Kenney unveils anti-violence plan

Community clinic
PHOTO: Jack Tomczuk

City leaders, in light of the continued surge in gun violence, released a plan Wednesday that they hope will lead to a 30% reduction in homicides and shootings over the next two years.

It would be a dramatic turnaround. After a near-record high in 2020, Philadelphia has recorded 142 homicides this year, an increase of 35%, and non-fatal shootings are up 43%.

Mayor Jim Kenney, when he presents his budget proposal Thursday, will call for an $18.7 million increase in spending on anti-violence programs. A total of $35.5 million would be allocated for such initiatives.

“We are doubling down on our commitment to tackling gun violence as a public health crisis,” Kenney said during a briefing Wednesday. “It’s not just a law enforcement issue.”

The funding isn’t just restoring cuts from the current year’s budget, which had to be significantly curtailed due to COVID-19-related fiscal shortfalls, officials said. There are new investments, Managing Director Tumar Alexander added, as well as a realignment of some resources.

Kenney has blamed the pandemic, and the resulting breakdown of the court system, for the increasing levels of violence, noting other cities have also seen spikes.

His administration’s anti-violence plan, dubbed the “Roadmap to Safer Communities,” came out in 2019, and key aspects of the strategy were supposed to be implemented last year.

Erica Atwood, Kenney’s senior director for criminal justice and public safety, said her office “had to pull back the reins a bit” because of virus protocols. A 16-page document released Wednesday serves as an update to the Roadmap.

“With every strategy, you need to reassess,” Atwood said. “Given the apocalypse that we experienced in 2020, we realized that we really need to see where we are.”

The revised plan proposes an additional $1.3 million for Group Violence Intervention and the Community Crisis Intervention Program for the 2022 fiscal year, which begins July 1. Both programs aim to reach people who may be involved in gun violence and calm neighborhood tensions.

Officials said the goal is to offer services to everyone known to be at high risk of being the victim or perpetrator of a shooting by 2023. Last year, anti-violence workers contacted 64% of that population.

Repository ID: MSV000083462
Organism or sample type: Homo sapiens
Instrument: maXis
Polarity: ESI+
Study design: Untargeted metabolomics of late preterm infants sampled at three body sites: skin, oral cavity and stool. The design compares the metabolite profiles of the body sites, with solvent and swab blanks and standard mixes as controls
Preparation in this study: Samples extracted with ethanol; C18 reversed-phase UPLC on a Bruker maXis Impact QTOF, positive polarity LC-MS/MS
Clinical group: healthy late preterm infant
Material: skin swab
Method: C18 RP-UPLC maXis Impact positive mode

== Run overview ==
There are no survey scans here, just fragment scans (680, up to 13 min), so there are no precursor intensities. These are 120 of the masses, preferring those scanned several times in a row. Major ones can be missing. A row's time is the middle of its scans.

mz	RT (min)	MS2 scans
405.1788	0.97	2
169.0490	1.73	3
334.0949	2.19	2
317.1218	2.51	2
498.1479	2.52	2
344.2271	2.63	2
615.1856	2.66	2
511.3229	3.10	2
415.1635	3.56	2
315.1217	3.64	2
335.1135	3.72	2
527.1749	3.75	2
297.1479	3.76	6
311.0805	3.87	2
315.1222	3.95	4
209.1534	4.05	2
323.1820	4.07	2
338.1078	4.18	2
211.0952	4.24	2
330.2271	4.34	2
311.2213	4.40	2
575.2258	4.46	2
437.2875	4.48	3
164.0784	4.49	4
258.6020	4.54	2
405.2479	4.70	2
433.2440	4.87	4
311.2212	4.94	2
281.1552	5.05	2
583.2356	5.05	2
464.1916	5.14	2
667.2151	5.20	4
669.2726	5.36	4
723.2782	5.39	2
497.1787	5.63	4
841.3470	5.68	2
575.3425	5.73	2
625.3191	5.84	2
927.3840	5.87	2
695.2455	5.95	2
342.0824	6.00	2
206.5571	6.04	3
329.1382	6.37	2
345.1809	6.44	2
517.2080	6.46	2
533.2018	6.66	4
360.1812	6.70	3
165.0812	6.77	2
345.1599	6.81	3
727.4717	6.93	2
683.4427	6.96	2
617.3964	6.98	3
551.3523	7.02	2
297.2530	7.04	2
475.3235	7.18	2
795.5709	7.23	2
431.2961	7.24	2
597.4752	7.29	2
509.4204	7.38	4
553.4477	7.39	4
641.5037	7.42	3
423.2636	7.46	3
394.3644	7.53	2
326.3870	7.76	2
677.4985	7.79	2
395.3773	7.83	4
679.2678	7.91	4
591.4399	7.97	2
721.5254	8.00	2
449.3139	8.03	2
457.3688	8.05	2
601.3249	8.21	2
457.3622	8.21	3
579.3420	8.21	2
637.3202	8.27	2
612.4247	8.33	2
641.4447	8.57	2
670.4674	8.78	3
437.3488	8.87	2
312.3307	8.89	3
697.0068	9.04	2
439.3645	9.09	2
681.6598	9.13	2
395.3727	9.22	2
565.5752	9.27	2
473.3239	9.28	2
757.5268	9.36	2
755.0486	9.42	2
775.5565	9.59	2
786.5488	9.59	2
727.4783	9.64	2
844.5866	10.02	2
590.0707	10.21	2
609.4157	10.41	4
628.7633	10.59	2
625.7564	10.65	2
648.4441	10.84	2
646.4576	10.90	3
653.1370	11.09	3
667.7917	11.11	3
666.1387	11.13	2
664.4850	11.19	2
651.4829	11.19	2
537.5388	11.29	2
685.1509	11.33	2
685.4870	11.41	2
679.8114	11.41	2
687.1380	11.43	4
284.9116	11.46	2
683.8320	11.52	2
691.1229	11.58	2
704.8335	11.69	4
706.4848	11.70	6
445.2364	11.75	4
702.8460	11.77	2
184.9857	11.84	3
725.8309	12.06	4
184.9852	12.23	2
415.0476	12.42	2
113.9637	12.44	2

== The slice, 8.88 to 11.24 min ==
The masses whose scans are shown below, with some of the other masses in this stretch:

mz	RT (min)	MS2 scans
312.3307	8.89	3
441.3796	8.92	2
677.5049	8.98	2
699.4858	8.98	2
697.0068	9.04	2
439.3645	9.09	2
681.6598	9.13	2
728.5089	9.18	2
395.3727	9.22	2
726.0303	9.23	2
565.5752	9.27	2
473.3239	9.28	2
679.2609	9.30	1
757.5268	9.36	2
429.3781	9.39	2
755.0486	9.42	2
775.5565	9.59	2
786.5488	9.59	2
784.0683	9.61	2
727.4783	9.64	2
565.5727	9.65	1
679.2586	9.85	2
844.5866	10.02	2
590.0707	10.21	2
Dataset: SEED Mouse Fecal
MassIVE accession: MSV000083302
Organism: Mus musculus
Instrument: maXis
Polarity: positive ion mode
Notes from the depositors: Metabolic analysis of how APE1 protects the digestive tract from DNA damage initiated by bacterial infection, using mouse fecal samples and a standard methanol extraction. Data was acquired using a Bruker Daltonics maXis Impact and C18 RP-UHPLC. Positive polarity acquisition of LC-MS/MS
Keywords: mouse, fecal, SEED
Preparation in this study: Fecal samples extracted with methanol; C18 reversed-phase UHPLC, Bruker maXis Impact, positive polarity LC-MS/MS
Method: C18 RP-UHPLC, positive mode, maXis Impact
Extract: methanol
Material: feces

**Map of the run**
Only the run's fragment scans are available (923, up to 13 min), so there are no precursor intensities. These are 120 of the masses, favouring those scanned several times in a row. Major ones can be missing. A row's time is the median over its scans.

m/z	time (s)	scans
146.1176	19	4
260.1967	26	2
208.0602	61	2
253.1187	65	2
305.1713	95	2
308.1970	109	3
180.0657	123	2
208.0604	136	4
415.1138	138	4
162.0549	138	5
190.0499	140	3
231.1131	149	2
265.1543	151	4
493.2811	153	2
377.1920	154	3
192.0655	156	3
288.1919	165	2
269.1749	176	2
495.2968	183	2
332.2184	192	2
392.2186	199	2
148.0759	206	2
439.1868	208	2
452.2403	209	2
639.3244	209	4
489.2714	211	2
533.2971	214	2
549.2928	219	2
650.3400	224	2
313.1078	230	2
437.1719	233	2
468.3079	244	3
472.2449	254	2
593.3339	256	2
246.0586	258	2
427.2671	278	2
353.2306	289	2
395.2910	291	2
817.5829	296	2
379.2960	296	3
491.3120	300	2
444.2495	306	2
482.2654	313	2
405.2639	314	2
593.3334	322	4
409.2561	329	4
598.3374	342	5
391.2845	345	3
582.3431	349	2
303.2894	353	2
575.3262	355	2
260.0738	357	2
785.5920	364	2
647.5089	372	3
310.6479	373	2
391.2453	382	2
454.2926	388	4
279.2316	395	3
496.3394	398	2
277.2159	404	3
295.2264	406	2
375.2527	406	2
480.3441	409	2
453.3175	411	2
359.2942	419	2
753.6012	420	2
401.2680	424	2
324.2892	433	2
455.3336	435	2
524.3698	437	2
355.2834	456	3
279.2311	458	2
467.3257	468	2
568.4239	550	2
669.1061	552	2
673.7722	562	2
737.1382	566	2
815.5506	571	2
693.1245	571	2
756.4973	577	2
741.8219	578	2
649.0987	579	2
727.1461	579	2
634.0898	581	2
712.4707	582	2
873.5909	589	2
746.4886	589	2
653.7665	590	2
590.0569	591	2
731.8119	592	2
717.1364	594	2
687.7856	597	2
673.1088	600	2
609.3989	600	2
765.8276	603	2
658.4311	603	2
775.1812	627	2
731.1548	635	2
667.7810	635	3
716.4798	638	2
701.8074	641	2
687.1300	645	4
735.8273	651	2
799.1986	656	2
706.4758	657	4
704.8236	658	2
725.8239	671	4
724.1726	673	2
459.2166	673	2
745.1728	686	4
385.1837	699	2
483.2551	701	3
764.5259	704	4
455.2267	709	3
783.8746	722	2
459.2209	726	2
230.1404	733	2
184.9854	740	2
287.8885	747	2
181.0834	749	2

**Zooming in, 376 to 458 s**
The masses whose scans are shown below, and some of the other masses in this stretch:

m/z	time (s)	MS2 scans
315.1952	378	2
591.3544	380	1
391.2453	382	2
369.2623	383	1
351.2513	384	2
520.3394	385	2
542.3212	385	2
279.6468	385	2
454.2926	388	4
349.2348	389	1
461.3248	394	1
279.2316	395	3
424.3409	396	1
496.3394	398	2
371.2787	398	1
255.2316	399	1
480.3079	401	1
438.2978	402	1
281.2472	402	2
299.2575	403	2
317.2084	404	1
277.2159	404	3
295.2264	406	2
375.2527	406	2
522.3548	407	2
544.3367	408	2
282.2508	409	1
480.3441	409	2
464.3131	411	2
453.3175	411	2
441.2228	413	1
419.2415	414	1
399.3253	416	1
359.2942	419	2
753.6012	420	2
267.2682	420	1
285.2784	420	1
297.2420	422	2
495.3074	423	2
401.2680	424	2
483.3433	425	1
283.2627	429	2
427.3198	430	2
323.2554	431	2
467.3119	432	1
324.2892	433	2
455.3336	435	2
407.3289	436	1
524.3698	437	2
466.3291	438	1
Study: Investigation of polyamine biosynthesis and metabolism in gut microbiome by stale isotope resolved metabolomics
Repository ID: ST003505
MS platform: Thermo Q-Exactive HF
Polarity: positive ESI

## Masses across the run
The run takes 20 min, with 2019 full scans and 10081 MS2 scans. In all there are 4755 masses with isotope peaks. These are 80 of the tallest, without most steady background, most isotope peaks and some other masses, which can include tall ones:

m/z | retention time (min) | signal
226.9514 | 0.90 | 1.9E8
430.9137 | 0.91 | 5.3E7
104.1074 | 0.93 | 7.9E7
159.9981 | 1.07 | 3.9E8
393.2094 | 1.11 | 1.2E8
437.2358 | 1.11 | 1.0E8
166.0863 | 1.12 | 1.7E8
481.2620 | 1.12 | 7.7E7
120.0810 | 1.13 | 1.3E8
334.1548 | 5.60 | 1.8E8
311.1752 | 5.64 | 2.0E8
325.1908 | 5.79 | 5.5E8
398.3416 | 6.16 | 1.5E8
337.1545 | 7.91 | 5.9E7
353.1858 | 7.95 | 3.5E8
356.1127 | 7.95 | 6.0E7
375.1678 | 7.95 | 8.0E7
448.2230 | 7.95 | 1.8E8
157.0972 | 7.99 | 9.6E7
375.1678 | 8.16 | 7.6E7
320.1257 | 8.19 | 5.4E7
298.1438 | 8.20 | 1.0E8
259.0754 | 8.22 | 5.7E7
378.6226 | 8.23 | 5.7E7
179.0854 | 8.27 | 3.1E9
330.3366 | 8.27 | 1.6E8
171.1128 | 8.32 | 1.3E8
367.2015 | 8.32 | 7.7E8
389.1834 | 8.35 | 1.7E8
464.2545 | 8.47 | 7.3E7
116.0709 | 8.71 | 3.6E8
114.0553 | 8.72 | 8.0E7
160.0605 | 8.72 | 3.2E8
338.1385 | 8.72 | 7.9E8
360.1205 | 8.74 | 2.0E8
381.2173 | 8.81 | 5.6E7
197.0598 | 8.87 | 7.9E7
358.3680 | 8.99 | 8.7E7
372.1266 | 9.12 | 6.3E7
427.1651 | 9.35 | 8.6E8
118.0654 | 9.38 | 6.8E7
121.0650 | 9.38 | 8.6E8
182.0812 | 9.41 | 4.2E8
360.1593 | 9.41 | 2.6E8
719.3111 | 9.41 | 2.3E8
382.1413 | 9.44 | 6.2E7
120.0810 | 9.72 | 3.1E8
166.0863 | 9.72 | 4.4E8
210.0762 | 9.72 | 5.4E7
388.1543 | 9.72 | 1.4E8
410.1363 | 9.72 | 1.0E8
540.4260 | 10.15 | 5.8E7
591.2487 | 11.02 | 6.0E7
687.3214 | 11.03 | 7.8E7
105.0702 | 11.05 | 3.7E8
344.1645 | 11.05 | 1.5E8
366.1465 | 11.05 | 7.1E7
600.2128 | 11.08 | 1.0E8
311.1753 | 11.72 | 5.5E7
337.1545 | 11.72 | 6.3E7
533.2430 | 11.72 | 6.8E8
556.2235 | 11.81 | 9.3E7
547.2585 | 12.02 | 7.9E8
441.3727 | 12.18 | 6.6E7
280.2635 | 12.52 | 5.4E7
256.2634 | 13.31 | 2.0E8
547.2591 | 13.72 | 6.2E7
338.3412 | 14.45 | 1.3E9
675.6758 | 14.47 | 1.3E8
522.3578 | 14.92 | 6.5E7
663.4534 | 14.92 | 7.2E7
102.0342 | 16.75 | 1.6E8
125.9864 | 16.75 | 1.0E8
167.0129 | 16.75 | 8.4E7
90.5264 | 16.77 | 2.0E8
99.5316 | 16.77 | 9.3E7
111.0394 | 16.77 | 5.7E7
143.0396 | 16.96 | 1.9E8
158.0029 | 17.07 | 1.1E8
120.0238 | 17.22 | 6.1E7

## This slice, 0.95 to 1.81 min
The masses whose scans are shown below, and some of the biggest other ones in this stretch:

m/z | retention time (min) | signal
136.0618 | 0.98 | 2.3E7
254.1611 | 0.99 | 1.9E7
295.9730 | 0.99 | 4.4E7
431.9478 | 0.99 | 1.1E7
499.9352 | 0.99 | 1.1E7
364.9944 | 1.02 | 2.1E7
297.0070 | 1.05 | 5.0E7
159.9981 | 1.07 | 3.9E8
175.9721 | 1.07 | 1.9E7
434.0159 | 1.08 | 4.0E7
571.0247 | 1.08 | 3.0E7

Another part of the strategy is to provide support to 100% of shooting victims or their families within 10 days of a shooting and enroll them in a program within a week of them expressing interest.

Kenney’s administration is also planning to earmark $13.2 million in the upcoming budget to improve how the Philadelphia Police Department interacts with residents experiencing mental health issues.

Under the initiative, 911 operators would receive enhanced training, and a pilot program will pair up patrol officers with a behavioral health professional on certain calls.

The city is considering launching another pilot program based on a jobs initiative that has been successful in Chicago, officials said. It aims to quickly employ people who are involved in street life.

Another part of the Roadmap is an extra $1.3 million to remediate blighted buildings and clean up vacant lots.

Atwood said the Kenney administration is also preparing to set up a neighborhood resource center to help people coming out of jail.

In effort to prevent a summer spike in youth gun violence, Kenney said the city will be reopening pools this summer — they were closed in 2020 — and expanding programming at recreation centers and libraries.

From the police side, there will be a concerted effort to decrease crime in pinpoint zones, 45 small areas that have been identified as crime hotspots.

So far this year, homicides are down 23% from 2020 on the Operation Pinpoint blocks. Shootings are up 5% in the zones, compared to 43% in the rest of the city.

City Council leaders on Tuesday released their own agenda comprised of several initiatives they believe will drive down the violence.

It focused on job and workforce development programs, some of which have already been approved, though there were some new suggestions, such as bringing back curfew centers, which were deployed in the early 2000s under Mayor John Street.

The agenda lays out the priorities Council will have as it enters into budget negotiations with Kenney, said Joe Grace, a spokesperson for Council President Darrell Clarke.

After Kenney formally introduces his budget Thursday, Council will hold a series of hearings on various aspects of the plan. Any spending increases must be approved by Council.